I was at one of the leading hospitals in the United States, but it was clear from the first 12 hours that the team would have struggled to manage my blood sugars.
The best example of this came just a few hours after surgery, when the nurse measured a blood sugar of 221 mg/dl on the highly accurate Accu-Chek Inform II hospital meter. My own Dexcom G6 CGM said 223 mg/dl.
Though it was 2:11 am, I was pretty awake and knew 221 mg/dl was an issue – a big risk with a ruptured appendix is infection, and hyperglycemia at this level is a problem.
In one study, people with diabetes measuring glucose levels over 220 mg/dl on the first post-surgery day had an infection rate 2.7 times higher than those with glucose levels less than 220 mg/dl. (Yep, that was me.) In another study, post-surgery blood sugars over 180 mg/dl doubled the length of hospital stay (12 days) vs. those with blood sugars under 140 mg/dl (6 days).
I firmly remember the nurse was not at all worried by 221 mg/dl. I told her I was going to take four units of bolus insulin to correct it, which was actually a conservative dose in the context of post-surgery stress. She said the doctor recommended “two units.” I told her I would need at least “four,” and she countered that the doctor would need to confirm it before I took the dose.
About 45 minutes later, she came back with a surprise: “The doctor actually recommends you take ten units.” It was 3 am by this point, but I was alert and responded firmly: “No, that’s ridiculous. Ten units might put me into severe hypoglycemia. I’m taking four units. Let the doctor know.”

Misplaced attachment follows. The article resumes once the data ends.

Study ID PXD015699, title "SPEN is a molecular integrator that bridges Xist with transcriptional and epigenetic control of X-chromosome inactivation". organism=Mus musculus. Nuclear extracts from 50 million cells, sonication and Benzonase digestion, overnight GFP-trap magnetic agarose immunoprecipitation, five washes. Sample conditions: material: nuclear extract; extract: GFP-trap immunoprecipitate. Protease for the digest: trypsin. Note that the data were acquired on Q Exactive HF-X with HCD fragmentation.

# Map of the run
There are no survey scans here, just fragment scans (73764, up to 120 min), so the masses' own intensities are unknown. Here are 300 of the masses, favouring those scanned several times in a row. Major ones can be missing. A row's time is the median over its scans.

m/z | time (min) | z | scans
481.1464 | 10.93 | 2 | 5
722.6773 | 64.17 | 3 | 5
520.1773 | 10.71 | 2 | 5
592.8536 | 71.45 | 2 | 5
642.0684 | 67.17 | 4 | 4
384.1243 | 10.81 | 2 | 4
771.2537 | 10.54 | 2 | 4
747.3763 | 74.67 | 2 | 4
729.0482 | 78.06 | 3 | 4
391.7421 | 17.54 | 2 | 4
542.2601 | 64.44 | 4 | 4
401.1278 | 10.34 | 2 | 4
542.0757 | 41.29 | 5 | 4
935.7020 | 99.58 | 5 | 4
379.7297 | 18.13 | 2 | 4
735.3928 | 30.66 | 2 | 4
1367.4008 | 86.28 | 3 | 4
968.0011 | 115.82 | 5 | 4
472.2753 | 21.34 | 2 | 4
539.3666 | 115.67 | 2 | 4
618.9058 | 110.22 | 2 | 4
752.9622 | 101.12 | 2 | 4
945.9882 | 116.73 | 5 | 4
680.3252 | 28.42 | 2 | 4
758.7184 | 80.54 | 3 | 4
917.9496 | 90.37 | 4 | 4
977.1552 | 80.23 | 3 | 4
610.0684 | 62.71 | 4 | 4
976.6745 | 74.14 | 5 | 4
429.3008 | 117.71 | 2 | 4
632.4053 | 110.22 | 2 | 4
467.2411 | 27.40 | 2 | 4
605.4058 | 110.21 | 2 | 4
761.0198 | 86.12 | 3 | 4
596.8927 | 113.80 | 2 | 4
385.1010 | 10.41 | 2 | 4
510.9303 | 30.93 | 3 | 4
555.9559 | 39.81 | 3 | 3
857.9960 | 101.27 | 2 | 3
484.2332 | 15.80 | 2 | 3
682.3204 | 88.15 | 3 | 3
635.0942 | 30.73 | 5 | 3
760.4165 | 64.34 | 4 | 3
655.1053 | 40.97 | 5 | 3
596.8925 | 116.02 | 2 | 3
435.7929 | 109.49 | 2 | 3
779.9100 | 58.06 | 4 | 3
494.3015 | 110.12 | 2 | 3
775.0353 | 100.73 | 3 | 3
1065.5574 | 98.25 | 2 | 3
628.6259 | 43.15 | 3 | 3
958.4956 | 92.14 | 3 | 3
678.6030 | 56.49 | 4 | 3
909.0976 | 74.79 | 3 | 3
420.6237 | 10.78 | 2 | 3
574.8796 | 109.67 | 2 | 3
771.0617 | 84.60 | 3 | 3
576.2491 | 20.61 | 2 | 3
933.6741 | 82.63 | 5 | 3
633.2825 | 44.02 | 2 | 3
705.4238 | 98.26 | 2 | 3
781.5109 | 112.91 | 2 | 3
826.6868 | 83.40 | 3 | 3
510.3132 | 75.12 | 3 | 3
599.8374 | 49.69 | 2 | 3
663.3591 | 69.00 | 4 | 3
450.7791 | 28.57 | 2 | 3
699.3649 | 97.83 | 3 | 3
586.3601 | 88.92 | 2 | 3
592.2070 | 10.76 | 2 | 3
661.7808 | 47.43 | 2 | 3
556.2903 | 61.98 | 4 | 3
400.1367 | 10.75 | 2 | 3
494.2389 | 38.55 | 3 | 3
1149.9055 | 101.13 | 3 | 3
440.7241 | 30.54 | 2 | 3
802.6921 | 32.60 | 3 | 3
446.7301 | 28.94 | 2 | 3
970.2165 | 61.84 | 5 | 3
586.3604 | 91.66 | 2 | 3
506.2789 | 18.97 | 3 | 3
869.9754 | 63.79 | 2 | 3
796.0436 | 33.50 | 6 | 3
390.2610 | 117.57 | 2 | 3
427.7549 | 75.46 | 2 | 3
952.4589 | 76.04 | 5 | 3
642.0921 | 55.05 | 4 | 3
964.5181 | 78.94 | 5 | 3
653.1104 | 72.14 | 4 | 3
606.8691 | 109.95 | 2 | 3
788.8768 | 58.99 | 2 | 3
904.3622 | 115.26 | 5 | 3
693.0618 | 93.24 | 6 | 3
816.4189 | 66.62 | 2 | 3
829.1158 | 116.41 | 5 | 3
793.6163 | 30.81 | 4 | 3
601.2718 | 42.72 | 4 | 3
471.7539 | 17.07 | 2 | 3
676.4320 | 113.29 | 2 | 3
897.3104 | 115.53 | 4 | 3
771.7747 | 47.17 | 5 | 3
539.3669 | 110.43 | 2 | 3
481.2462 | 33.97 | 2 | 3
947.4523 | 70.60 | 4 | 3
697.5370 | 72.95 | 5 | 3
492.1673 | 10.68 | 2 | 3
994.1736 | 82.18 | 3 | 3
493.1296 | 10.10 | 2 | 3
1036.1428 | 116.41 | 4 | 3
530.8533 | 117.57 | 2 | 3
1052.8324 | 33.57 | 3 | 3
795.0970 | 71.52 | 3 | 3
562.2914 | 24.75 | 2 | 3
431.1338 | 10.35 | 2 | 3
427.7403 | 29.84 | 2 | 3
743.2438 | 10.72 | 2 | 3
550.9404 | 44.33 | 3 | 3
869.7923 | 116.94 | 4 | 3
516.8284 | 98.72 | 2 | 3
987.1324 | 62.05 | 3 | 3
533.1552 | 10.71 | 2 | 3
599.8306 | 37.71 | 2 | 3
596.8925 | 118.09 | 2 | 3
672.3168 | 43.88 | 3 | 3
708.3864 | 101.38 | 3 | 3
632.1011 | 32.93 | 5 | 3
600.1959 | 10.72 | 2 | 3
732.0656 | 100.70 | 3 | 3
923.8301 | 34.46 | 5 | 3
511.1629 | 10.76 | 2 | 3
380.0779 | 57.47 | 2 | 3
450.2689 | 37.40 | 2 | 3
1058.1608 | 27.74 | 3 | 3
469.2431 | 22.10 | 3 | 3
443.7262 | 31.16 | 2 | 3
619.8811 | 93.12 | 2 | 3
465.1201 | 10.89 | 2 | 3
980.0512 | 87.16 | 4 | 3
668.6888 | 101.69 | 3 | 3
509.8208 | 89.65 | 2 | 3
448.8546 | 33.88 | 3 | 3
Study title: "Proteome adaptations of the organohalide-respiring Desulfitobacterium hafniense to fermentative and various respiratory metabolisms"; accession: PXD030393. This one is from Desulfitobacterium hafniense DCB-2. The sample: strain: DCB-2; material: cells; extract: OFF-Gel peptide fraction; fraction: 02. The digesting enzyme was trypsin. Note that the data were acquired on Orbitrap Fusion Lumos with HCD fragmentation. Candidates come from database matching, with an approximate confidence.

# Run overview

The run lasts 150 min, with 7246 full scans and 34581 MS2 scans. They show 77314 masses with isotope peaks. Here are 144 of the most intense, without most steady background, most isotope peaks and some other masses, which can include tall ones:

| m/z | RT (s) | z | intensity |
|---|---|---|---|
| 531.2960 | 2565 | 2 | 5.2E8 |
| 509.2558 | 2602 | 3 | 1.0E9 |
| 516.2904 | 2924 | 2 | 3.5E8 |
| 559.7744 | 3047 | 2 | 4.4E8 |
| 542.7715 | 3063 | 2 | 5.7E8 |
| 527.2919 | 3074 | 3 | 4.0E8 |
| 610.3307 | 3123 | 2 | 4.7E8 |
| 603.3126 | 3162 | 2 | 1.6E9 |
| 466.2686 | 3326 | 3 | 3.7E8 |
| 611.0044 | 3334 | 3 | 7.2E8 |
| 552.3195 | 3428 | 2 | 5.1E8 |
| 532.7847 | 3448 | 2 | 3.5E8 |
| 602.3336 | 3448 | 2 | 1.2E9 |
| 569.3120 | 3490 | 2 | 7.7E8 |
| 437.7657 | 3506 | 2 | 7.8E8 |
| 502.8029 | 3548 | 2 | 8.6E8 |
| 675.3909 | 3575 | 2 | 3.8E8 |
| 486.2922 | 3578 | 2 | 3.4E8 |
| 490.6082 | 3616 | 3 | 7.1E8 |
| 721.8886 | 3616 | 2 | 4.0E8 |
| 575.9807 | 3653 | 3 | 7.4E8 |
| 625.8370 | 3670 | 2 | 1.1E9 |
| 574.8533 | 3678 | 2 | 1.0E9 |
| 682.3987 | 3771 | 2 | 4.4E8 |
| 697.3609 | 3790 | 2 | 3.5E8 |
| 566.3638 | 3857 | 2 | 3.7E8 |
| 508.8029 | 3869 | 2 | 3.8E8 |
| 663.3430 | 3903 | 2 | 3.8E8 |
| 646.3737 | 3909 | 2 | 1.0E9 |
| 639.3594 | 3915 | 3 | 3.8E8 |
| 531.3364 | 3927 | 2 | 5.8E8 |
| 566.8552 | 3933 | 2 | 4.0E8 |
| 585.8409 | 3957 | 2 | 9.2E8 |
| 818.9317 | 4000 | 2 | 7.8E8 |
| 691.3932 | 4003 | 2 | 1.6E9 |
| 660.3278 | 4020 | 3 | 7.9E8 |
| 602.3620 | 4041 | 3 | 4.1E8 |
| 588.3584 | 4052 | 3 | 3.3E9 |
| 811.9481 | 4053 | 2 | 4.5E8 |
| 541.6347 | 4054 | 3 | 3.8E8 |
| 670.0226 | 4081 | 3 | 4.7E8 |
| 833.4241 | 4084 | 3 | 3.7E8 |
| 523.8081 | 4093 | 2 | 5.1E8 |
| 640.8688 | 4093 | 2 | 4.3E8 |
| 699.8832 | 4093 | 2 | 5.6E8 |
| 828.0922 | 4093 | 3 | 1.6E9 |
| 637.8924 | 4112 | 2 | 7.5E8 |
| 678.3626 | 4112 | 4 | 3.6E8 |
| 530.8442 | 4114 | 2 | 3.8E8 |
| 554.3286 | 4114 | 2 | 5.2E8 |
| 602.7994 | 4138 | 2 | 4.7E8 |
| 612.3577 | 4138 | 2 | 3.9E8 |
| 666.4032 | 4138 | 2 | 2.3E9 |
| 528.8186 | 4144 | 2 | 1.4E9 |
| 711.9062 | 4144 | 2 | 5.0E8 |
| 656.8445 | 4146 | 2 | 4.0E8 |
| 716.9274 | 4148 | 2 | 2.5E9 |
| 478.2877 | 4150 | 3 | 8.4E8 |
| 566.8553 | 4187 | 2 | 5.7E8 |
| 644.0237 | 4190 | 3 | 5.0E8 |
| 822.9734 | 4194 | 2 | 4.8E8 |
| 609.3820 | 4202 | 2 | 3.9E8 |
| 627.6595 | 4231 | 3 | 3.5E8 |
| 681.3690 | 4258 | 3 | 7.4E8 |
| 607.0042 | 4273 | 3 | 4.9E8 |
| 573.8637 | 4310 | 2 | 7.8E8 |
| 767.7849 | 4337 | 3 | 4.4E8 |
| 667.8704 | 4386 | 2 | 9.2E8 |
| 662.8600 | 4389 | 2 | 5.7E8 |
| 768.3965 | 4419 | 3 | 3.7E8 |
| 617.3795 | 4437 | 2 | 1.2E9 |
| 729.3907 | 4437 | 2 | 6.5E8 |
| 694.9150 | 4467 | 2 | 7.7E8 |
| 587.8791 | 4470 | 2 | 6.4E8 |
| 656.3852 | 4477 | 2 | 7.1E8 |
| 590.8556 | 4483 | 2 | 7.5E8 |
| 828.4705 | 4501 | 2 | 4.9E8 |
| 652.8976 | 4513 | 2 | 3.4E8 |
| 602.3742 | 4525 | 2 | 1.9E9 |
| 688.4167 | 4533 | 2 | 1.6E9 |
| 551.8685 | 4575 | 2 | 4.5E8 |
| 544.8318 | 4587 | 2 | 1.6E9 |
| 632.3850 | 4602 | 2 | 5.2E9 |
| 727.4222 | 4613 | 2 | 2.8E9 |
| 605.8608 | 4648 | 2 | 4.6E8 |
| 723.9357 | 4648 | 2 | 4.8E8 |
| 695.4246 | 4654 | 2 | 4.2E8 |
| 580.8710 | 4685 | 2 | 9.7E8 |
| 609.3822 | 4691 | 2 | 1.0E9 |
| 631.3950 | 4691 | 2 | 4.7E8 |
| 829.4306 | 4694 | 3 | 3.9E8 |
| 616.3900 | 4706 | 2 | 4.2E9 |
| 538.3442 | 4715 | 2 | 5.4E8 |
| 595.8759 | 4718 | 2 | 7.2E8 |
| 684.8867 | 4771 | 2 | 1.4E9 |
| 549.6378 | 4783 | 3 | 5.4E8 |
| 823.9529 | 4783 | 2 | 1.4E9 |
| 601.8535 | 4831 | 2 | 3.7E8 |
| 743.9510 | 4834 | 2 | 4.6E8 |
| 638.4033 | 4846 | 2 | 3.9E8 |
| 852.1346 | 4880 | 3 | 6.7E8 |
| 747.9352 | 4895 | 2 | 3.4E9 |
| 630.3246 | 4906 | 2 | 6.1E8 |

This was an egregious example, but a real reminder for me.
Lesson #1: If you are alert and capable, consider managing your own blood sugars in the hospital.
You know your diabetes better than the hospital staff. (Loved ones can also help, especially in the case of pediatrics.) If you wear CGM, absolutely continue to wear it in the hospital, even if the team is managing your diabetes for you.
In many hospitals – including UCSF – the endocrinology team should come by to check on you, especially if you are using your own devices. The team did visit me a few times, but was not involved in any decisions about my insulin dosing or glucose management.
Hyperglycemia From IV Dextrose
In the 24 hours after surgery, I resumed wearing Loop, meaning my pump’s basal rate was automatically adjusted every five minutes to bring my blood sugar to target. Here’s my 24-hour glucose trace from right after surgery (left side) to 24 hours later:
And the statistics to accompany it:
I needed 64 units of insulin on this day, which is double the amount I normally take and included 21 units of manually delivered bolus insulin that I took to try to get my blood sugar back to target. I didn’t eat or drink a single calorie, and yet, I came nowhere close to blood sugars that would likely prompt the best recovery and lowest risk of infection.
And then I connected the dots: the IV fluids I was receiving contained dextrose (glucose). I asked the nurse if they could switch me to an IV that did not contain dextrose, which she happily did starting close to midnight (right side) in the graph above.
Here’s the CGM data from the rest of that night and across the next day:
And the statistics to accompany it:
It was a stunning improvement: my glucose improved from an average of 176 mg/dl to 110 mg/dl, with time-in-range (70-140 mg/dl) going from 10% to 97%. That improvement was also delivered with half as much insulin – 30 units! (I wasn’t eating on either day.) It’s possible that a reduction in post-surgery stress contributed to this day #2 improvement, but the timeline shows switching to the non-dextrose IV made a powerful and immediate impact.